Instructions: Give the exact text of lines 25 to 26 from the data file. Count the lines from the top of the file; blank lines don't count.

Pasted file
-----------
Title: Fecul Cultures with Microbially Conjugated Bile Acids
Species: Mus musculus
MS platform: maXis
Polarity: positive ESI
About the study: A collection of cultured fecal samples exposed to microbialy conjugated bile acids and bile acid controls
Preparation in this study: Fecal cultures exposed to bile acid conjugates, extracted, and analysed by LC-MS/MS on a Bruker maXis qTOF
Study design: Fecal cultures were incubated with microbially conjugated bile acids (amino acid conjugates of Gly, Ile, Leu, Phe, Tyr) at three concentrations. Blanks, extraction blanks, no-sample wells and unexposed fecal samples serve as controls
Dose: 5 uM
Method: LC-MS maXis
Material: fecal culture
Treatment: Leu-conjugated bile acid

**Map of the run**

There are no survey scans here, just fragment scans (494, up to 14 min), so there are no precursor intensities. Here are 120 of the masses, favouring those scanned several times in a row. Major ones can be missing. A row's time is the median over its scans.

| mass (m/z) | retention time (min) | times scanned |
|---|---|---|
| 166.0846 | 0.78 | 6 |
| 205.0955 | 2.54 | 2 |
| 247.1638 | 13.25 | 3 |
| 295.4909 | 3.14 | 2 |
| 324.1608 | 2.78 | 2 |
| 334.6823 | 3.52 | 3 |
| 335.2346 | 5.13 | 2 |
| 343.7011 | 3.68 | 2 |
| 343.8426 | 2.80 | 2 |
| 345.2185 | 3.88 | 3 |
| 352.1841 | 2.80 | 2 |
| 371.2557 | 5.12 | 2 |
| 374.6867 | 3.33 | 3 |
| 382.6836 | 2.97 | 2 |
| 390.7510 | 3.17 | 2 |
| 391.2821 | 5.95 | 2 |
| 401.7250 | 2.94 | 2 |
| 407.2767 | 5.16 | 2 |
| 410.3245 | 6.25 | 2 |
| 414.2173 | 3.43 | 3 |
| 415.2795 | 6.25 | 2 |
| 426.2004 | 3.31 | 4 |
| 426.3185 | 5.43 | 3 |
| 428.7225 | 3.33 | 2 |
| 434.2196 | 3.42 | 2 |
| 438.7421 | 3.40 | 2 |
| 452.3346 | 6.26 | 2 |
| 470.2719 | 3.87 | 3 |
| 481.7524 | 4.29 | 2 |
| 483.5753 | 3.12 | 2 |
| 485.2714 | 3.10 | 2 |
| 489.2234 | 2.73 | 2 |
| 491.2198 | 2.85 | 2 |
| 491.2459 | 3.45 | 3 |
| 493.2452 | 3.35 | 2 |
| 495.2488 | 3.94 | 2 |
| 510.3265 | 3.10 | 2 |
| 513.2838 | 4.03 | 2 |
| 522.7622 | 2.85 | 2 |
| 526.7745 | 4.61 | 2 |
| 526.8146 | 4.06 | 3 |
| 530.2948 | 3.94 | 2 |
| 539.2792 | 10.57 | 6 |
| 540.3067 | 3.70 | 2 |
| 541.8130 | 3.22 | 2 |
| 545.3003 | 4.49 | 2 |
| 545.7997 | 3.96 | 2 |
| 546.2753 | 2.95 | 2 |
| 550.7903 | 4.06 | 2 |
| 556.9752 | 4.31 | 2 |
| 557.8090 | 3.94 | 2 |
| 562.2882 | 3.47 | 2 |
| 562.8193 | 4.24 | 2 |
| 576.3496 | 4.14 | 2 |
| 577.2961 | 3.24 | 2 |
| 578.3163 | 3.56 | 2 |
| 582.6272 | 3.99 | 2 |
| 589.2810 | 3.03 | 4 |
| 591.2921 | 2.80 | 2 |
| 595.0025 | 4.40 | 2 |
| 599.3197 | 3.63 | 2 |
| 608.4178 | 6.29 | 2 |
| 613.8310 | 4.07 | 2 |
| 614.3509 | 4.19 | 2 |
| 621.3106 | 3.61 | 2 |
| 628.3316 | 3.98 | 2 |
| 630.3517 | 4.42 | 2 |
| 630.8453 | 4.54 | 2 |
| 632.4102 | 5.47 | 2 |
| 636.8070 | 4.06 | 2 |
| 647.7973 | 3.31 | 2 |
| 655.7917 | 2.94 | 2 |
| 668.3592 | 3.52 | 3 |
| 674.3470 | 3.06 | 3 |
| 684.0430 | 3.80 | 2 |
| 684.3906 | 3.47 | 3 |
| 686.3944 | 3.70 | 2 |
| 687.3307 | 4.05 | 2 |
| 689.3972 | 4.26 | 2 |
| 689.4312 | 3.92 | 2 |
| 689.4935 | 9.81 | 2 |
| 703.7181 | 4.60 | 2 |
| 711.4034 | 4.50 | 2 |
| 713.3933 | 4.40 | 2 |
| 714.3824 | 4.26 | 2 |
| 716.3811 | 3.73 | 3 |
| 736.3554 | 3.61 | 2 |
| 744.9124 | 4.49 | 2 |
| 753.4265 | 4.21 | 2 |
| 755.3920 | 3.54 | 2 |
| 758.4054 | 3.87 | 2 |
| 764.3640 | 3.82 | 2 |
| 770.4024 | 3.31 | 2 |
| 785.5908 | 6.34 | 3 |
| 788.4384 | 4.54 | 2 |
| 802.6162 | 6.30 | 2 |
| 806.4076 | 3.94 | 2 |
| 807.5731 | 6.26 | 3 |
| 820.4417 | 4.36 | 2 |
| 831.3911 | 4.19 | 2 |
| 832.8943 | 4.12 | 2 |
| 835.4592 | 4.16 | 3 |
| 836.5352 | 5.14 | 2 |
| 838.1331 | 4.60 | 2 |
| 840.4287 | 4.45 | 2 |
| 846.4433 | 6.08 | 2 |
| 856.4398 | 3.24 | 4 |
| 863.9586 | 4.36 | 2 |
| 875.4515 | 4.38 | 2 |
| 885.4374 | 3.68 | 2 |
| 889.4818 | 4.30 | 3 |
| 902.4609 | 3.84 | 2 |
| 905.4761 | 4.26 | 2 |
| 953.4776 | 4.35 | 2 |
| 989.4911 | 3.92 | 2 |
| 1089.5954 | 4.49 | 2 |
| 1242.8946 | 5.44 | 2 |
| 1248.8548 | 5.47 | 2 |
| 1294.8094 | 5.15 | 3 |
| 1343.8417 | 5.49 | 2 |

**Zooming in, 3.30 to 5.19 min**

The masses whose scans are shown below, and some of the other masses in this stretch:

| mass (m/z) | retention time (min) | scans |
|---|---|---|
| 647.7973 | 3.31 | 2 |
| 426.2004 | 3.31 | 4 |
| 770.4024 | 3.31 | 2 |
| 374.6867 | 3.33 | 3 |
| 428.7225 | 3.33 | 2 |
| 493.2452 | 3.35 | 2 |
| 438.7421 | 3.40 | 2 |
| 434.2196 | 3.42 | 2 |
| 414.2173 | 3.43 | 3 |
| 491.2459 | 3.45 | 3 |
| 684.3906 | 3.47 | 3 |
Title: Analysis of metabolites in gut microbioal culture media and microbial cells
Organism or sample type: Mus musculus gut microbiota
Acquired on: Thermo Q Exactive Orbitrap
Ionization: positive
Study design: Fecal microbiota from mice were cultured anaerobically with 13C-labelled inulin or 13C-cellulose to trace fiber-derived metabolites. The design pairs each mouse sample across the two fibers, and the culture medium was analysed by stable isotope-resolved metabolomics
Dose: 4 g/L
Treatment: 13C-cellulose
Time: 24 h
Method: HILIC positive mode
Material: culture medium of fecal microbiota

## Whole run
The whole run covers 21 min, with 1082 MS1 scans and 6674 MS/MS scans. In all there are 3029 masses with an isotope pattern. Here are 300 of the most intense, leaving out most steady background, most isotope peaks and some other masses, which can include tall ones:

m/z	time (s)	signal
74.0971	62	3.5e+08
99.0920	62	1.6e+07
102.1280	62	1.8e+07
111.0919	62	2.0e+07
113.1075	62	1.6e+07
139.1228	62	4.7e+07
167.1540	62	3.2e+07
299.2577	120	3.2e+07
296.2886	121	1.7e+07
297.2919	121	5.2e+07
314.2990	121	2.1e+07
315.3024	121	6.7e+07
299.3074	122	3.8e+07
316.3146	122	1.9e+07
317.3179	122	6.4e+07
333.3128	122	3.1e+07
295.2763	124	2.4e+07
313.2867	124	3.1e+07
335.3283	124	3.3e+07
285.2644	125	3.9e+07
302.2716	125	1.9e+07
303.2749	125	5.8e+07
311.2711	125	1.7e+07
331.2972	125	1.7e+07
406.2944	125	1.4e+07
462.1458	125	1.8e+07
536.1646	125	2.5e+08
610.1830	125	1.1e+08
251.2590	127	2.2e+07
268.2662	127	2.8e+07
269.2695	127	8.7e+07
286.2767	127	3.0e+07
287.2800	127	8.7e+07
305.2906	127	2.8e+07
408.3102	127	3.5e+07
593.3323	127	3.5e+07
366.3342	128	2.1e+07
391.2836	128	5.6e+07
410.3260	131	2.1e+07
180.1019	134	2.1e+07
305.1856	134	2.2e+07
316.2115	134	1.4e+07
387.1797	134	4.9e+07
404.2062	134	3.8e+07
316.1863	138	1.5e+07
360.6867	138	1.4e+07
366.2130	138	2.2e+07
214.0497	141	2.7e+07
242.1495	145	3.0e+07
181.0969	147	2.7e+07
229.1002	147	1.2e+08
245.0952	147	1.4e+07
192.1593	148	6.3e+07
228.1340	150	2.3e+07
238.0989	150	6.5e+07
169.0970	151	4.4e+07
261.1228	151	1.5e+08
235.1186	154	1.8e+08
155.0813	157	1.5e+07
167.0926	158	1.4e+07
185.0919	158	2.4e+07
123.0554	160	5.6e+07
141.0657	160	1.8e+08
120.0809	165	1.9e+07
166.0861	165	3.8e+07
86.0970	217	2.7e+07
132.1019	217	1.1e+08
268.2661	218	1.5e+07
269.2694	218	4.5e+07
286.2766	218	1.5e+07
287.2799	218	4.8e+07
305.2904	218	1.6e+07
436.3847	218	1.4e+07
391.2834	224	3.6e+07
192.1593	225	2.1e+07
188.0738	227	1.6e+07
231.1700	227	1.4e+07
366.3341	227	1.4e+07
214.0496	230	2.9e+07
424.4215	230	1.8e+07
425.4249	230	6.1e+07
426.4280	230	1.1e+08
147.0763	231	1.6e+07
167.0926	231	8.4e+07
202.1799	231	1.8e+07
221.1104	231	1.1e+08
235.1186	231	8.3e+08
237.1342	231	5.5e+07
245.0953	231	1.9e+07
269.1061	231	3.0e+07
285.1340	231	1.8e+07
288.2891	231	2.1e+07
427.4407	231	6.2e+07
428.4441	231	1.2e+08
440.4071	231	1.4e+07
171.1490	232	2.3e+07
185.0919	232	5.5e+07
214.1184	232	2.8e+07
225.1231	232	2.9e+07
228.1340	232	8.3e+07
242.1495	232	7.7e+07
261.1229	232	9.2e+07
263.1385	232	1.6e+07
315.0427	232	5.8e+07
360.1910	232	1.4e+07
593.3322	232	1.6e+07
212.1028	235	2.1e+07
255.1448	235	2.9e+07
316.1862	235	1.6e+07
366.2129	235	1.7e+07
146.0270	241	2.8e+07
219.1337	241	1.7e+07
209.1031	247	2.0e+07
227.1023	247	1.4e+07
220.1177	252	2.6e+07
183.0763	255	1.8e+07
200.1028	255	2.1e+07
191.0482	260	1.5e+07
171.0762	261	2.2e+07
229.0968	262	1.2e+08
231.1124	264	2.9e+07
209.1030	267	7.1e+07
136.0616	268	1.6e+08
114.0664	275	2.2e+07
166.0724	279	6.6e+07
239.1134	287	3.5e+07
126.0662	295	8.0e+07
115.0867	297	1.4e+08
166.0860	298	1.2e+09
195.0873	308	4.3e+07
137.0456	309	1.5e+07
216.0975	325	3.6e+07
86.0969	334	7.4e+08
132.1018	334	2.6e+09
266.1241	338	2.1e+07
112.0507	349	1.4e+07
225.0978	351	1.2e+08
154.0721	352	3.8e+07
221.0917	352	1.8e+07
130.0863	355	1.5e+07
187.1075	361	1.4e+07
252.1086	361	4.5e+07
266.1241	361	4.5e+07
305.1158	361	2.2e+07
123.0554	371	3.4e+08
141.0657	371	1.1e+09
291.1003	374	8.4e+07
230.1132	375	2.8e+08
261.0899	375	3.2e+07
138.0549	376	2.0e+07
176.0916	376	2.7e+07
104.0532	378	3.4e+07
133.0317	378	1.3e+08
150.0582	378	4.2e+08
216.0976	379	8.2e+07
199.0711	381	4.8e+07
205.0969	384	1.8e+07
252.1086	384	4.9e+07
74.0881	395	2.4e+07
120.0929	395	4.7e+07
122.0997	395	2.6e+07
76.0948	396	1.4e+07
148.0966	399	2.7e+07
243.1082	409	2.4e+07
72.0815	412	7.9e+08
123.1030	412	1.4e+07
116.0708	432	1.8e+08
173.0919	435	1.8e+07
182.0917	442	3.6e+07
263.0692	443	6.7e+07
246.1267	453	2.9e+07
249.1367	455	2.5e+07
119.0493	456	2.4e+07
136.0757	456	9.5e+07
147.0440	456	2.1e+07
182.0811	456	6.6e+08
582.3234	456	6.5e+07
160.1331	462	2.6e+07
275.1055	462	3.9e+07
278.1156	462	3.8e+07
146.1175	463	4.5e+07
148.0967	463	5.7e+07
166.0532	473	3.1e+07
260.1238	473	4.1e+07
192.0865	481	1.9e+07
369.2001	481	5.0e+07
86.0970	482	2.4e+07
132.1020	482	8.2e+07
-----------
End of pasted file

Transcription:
| 345.2185 | 3.88 | 3 |
| 352.1841 | 2.80 | 2 |